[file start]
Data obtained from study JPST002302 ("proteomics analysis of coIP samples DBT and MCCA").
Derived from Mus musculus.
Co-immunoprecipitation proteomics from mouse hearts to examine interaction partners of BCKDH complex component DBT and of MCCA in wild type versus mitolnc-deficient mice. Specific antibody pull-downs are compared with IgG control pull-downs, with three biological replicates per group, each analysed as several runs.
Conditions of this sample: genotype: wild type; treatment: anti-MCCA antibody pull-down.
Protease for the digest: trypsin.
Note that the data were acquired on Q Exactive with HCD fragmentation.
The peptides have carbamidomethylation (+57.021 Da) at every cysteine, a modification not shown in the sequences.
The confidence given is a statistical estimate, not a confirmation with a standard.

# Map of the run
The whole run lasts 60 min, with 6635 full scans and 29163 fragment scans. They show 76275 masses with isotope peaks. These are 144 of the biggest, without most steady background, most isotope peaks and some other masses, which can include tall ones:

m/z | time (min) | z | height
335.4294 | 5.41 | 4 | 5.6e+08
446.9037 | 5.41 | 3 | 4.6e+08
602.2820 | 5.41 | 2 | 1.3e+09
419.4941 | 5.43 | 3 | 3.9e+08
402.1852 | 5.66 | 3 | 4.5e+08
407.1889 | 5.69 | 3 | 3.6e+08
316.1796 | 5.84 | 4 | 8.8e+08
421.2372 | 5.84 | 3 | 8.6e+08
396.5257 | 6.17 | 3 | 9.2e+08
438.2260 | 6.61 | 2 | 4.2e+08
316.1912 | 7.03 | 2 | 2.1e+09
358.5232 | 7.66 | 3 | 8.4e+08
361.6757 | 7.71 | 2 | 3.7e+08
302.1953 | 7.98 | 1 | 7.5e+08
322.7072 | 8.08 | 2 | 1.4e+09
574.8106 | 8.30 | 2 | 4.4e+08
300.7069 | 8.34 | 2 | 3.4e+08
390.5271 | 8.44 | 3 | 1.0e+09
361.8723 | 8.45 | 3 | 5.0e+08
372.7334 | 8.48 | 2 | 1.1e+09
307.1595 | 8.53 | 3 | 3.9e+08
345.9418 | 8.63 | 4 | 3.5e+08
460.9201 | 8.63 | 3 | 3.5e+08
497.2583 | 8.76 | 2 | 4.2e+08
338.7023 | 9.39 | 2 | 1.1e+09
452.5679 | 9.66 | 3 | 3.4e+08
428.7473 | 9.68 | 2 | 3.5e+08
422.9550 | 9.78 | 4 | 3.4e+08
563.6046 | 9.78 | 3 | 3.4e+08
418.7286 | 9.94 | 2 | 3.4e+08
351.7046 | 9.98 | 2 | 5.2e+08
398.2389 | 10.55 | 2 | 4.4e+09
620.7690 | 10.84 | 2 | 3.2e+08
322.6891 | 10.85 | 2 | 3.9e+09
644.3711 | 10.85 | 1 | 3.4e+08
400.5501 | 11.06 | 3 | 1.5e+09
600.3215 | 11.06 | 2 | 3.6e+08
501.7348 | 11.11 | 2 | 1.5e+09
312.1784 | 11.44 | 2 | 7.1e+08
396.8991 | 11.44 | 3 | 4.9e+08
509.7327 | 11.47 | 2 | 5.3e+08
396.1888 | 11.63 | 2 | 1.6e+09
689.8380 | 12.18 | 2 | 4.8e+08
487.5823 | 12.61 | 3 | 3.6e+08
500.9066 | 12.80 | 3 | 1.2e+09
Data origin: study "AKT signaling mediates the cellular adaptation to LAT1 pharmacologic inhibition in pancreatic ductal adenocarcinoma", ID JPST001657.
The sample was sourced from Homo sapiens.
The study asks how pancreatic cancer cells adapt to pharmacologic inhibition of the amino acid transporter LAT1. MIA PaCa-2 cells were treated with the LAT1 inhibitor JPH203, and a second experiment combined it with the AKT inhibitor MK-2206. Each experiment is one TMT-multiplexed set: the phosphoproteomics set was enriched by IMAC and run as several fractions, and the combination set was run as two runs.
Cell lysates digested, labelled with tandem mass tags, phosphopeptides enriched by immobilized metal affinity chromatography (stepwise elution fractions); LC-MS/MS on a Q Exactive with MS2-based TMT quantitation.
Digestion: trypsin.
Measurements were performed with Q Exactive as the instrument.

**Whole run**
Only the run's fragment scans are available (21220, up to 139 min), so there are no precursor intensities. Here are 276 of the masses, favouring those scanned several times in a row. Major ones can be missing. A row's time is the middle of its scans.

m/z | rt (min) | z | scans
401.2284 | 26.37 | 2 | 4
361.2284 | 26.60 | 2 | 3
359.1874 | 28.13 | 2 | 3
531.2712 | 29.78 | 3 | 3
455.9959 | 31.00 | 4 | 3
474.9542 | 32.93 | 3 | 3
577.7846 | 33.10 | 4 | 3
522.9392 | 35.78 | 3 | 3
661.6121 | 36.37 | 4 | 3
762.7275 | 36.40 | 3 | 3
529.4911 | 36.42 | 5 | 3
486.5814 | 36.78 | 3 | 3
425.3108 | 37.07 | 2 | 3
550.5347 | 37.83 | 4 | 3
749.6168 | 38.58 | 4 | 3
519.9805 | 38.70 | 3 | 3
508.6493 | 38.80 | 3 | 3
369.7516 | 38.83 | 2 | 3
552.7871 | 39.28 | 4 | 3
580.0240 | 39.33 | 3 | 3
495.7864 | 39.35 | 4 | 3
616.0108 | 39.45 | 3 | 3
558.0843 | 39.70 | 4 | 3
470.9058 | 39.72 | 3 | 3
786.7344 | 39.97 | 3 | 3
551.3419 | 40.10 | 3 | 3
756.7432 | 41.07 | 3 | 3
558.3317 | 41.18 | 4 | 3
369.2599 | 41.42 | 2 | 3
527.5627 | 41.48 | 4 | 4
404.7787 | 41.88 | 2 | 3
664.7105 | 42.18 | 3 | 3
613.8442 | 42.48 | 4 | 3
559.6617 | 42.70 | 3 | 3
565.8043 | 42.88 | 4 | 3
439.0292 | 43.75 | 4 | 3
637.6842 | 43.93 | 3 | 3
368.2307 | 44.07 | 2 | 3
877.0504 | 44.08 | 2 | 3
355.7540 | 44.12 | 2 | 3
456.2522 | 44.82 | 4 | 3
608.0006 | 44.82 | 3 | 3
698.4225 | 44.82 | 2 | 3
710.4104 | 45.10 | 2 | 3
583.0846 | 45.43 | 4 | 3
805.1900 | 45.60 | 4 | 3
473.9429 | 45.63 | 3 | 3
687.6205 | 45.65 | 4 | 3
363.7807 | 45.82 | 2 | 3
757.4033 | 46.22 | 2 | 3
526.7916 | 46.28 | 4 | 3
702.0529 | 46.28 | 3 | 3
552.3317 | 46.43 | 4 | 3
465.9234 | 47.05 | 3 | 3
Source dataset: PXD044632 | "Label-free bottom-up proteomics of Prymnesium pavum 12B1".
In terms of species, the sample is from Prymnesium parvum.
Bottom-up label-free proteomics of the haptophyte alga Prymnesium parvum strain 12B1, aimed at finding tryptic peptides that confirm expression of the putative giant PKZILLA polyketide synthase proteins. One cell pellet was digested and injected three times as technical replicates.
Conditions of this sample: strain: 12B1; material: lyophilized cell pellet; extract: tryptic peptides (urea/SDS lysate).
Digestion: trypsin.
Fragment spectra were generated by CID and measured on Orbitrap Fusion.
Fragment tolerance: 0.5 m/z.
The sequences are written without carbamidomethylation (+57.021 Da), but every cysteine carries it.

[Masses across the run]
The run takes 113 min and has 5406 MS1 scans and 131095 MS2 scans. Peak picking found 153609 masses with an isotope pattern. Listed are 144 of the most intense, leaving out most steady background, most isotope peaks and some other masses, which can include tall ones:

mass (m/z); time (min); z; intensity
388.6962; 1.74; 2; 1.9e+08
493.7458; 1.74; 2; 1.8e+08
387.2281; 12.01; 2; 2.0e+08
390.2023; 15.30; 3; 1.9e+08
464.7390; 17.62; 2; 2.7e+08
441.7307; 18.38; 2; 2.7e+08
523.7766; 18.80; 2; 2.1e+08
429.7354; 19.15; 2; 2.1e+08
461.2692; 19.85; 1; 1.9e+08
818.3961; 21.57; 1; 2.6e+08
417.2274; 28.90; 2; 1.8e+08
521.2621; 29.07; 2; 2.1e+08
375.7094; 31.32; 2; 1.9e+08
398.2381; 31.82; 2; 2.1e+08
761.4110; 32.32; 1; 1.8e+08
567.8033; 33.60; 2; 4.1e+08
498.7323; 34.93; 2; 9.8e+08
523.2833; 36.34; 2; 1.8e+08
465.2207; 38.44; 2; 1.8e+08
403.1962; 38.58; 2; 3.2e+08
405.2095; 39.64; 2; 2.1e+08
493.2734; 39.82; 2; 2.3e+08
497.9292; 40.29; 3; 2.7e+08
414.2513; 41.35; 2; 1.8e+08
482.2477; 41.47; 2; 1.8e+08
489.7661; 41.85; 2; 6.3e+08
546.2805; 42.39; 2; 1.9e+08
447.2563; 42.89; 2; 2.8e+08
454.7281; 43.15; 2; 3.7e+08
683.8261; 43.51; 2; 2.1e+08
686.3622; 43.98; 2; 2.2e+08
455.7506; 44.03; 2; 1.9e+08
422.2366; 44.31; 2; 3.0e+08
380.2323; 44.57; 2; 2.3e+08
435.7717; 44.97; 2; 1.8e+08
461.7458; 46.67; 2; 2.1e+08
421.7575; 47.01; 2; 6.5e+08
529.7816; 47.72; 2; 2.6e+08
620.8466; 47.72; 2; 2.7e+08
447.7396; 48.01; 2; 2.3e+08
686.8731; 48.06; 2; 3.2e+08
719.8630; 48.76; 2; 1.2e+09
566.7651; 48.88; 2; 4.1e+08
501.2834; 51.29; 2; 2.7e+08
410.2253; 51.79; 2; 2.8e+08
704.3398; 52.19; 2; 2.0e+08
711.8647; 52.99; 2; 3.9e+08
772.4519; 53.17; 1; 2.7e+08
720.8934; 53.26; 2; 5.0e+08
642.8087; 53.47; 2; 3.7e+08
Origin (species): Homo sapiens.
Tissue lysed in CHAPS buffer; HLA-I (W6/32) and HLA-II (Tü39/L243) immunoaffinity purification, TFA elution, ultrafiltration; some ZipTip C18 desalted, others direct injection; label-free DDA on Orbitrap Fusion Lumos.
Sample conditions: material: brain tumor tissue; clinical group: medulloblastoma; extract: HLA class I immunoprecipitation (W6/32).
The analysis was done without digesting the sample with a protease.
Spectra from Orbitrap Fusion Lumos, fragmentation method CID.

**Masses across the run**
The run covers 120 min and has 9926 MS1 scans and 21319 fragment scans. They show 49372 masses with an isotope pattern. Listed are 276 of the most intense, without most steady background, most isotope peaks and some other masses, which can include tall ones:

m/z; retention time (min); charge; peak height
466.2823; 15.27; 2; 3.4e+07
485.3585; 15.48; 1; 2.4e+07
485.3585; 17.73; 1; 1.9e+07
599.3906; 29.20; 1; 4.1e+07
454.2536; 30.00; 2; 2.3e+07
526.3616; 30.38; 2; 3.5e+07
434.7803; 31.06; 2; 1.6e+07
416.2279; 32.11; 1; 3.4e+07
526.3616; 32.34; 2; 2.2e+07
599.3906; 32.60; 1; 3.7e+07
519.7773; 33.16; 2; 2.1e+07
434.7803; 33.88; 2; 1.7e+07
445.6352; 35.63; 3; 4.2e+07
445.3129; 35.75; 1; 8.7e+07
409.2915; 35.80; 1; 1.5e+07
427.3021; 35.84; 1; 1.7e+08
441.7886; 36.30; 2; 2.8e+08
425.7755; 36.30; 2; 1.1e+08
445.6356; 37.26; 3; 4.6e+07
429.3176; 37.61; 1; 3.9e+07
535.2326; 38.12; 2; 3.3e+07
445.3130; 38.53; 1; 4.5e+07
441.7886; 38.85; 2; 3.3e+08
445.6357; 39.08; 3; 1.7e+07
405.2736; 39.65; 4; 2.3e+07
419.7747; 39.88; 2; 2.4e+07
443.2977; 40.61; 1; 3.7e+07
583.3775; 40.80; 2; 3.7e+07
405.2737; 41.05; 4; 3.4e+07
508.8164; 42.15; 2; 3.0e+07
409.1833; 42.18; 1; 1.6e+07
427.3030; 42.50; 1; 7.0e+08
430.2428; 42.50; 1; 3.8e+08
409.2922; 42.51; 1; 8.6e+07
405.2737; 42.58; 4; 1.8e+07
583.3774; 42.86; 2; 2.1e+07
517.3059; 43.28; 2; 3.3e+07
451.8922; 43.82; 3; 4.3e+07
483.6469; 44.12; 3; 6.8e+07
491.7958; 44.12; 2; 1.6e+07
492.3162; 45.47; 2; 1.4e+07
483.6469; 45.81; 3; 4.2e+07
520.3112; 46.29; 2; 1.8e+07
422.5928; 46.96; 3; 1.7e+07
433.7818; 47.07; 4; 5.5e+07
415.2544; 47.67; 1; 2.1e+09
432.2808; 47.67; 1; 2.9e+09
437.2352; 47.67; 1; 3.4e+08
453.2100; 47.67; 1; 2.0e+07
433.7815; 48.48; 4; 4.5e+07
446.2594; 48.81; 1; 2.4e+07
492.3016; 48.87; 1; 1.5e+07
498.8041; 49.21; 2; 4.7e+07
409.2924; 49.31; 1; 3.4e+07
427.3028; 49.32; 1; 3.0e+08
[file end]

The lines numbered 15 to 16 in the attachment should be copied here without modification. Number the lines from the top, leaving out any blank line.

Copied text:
419.4941 | 5.43 | 3 | 3.9e+08
402.1852 | 5.66 | 3 | 4.5e+08